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ARS Home » Pacific West Area » Burns, Oregon » Range and Meadow Forage Management Research » Research » Research Project #422620

Research Project: Restoring and Managing Great Basin Ecosystems

Location: Range and Meadow Forage Management Research

2016 Annual Report


Objectives
1) Develop practices and strategies for restoring perennial livestock forages on degraded and fire-prone Great Basin rangelands using combinations of grazing management, soil treatments, seed coatings, and traditional restoration techniques. 2) Develop decision-support tools to enhance livestock production and other ecosystem services in different sites, climate conditions, and management systems on northwestern rangelands.


Approach
The mission of the Burns unit is to provide the science for sound land and livestock management. This five-year plan builds on a rich history of research at this location, in some cases reaching back to the 1940's. The majority of the western U.S. is occupied by rangelands and the most efficient commodity production in the rangeland environment is grazing livestock. Sustainable management of western U.S. rangelands is facing threats of unprecedented scale from annual grass invasion, encroaching conifers, and an uncertain climate future. Simultaneously, the societal demand for a diversity of ecosystem services from these resources has increased dramatically in recent years. Producers and land managers in the western U.S. are faced with information gaps regarding plant community restoration and establishment of desired species, management of grazing livestock, and vegetation responses to management actions in spatially and temporally variable environments. Filling these information gaps is critical to maintaining the security of livestock forage across the western U.S. During the next five years we will build on our prior research addressing issues critical to our understanding and management of sagebrush steppe rangeland. Our focus will be on 1) developing management practices and tools for restoring/rehabilitating sagebrush steppe following weed invasion and juniper expansion, and 2) developing management guidelines and assessment systems for conserving intact plant communities in a variable environment. Although the problem areas addressed by the Burns location stem from local and regional scale issues, our specific research questions and designs help to illuminate principles applicable to national and international issues and audiences through peer review research and synthesis publications. A focus of this research unit has been to provide tools that managers can use, including but not limited to non-technical research reports, information syntheses, field guides and decision trees. Projected benefits of successfully completing and transferring this research are: 1) improved management of existing sagebrush steppe for a variety of uses including forage production and habitat for critical wildlife species, 2) increased probability of success for restoration/revegetation projects, 3) increased ability to determine the effects of management practices within complex landscapes, and 4) a better understanding of the role of climate and site factors in influencing site productivity and restoration/revegetation success.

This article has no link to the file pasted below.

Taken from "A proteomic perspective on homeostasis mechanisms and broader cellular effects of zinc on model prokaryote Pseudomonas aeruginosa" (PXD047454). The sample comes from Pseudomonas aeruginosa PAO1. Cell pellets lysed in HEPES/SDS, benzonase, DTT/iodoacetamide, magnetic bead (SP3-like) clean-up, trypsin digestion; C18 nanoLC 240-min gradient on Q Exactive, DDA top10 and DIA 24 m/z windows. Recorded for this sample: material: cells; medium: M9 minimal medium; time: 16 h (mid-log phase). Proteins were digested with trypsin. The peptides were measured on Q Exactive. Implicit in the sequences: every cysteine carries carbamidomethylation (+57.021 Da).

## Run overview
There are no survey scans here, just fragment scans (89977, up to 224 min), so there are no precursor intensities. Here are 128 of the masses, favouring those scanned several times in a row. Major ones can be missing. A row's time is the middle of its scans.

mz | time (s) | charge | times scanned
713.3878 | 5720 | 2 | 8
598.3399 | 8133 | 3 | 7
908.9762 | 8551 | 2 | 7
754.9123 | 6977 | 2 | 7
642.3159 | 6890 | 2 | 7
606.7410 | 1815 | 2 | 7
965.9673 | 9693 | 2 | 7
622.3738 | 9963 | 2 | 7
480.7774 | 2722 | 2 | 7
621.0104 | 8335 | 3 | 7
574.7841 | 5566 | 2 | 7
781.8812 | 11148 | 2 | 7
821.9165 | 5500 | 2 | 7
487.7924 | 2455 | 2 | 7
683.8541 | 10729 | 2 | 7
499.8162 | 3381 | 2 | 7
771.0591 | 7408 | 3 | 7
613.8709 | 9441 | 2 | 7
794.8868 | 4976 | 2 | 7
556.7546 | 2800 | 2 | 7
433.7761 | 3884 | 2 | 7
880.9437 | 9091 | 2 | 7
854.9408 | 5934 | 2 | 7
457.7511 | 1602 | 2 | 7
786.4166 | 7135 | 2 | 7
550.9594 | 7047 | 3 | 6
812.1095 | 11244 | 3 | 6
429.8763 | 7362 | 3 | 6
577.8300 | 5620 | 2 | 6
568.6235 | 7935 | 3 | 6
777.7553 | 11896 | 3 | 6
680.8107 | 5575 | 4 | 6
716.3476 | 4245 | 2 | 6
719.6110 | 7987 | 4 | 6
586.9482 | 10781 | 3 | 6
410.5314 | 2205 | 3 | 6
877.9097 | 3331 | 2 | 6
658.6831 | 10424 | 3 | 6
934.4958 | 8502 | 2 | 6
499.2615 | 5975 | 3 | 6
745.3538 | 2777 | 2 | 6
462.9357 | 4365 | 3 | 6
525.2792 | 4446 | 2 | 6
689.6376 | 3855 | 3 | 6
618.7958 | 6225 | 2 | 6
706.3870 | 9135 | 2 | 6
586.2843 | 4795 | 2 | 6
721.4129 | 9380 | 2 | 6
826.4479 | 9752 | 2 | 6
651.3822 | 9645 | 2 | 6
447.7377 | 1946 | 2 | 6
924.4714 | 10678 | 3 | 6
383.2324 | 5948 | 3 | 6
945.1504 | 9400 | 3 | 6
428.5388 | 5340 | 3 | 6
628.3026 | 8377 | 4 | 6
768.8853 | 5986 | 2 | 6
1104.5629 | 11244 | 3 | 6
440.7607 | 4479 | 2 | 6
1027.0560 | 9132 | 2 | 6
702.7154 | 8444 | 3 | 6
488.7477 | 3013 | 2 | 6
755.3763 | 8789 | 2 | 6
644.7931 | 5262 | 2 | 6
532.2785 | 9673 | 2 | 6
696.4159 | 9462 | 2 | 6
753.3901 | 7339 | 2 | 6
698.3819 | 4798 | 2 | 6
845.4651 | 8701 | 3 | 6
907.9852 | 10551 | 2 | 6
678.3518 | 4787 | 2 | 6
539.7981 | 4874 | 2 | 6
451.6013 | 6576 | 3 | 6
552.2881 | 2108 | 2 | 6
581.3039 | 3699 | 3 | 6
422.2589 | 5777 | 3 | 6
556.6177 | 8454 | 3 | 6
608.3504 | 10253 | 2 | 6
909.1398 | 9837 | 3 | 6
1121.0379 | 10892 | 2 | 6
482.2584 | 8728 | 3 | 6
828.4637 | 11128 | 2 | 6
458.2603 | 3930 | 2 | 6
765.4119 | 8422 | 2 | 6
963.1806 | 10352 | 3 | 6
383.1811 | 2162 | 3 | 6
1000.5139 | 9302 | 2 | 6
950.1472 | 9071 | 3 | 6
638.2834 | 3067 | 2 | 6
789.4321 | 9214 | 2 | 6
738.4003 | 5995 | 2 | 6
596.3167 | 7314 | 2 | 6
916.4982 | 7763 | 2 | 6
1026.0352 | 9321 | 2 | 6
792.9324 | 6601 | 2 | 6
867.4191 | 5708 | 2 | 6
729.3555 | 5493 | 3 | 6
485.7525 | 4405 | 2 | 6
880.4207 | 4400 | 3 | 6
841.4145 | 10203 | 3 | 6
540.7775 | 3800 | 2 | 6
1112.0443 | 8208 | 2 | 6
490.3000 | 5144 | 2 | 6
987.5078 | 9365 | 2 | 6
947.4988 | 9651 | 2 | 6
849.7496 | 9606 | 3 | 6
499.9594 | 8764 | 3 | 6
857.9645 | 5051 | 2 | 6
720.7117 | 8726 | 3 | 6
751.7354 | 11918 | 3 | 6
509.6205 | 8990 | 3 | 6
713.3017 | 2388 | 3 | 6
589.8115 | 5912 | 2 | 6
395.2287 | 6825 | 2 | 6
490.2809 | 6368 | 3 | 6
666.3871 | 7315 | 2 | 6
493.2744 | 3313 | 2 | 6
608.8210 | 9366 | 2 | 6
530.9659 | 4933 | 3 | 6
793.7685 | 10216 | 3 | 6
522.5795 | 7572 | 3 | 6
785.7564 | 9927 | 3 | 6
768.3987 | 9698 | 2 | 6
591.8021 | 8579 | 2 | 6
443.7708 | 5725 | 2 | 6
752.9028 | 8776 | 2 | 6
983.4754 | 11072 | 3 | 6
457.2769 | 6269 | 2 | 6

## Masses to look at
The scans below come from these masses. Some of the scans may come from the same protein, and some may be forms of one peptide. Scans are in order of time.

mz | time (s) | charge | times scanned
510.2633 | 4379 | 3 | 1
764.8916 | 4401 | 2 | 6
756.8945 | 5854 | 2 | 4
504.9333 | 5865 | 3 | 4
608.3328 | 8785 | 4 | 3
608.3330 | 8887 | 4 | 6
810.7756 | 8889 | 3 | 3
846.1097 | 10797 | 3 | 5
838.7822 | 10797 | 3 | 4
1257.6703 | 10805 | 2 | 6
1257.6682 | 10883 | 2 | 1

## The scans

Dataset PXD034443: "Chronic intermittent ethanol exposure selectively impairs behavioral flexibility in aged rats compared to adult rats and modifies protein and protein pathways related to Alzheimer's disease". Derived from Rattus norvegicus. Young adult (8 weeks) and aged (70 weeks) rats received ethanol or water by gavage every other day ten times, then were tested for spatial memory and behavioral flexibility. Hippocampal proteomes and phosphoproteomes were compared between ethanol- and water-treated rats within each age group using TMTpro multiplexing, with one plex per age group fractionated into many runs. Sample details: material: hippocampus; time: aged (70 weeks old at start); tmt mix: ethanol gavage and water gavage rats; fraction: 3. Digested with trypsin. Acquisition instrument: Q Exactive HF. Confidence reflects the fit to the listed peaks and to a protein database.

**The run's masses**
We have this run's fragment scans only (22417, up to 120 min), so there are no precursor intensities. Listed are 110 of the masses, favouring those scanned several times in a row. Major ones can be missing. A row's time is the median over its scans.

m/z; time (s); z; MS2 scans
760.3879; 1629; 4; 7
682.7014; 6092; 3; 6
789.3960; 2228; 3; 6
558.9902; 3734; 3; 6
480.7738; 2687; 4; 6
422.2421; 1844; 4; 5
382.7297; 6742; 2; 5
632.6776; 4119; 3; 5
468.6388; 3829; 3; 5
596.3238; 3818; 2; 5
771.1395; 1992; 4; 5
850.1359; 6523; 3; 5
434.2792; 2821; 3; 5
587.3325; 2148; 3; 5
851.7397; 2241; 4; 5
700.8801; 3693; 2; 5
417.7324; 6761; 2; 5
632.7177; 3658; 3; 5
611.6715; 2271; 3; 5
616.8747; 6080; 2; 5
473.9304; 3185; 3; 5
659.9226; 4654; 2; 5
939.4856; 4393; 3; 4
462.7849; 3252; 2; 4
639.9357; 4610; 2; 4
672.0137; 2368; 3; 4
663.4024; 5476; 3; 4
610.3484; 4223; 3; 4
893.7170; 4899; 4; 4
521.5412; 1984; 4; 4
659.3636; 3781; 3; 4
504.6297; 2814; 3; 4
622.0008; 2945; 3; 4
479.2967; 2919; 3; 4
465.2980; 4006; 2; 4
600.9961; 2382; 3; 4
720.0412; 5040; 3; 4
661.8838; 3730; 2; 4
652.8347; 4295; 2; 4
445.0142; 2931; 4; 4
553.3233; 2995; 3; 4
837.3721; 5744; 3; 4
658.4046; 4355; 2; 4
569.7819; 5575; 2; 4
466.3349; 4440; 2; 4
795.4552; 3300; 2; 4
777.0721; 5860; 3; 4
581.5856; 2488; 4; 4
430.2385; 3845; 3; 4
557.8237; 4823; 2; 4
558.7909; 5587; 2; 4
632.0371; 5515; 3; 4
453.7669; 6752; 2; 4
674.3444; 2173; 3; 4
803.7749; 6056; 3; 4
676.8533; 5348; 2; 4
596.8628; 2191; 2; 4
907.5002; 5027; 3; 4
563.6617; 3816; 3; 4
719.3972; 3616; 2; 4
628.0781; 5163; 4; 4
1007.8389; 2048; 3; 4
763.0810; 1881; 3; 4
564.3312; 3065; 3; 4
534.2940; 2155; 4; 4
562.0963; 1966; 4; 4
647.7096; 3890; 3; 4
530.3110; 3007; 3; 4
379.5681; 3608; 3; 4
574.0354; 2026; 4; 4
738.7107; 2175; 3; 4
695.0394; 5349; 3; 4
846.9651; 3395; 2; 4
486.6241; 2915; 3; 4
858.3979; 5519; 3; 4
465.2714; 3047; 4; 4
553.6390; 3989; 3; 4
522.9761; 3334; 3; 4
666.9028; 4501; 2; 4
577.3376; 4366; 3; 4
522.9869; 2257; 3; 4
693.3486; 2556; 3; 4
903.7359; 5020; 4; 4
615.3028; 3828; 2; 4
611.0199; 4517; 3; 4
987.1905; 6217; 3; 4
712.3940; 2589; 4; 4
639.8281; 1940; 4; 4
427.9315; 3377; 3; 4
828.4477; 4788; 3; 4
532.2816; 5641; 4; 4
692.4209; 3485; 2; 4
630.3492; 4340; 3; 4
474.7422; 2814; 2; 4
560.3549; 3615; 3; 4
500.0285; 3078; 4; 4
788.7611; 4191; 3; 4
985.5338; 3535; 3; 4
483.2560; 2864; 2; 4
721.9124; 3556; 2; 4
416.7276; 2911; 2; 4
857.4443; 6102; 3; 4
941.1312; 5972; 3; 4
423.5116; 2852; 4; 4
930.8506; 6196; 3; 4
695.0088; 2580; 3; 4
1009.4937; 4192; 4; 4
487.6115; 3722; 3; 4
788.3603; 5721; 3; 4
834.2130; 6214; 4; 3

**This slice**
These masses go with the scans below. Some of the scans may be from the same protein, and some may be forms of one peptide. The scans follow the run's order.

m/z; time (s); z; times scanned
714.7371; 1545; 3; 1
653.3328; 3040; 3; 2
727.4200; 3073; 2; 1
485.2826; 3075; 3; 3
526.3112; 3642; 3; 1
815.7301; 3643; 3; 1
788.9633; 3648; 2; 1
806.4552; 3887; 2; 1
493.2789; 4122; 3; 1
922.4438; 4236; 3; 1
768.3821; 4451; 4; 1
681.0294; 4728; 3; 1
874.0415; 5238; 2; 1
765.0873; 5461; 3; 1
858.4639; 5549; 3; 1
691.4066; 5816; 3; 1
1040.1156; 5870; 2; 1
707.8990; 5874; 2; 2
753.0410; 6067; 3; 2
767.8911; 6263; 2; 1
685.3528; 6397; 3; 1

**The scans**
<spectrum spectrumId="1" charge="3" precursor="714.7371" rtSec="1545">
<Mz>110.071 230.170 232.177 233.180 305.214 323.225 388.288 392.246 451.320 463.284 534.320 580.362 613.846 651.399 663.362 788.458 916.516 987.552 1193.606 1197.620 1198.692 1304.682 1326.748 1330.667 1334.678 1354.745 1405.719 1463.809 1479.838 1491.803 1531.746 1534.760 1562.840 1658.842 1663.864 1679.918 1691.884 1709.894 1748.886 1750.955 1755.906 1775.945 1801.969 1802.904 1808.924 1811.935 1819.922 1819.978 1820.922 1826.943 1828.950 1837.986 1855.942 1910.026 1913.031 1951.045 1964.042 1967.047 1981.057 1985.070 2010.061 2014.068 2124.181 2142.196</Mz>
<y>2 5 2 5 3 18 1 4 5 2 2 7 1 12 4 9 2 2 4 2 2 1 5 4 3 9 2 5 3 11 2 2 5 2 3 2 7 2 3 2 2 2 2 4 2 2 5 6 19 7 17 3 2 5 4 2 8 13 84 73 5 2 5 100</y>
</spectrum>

Progress Report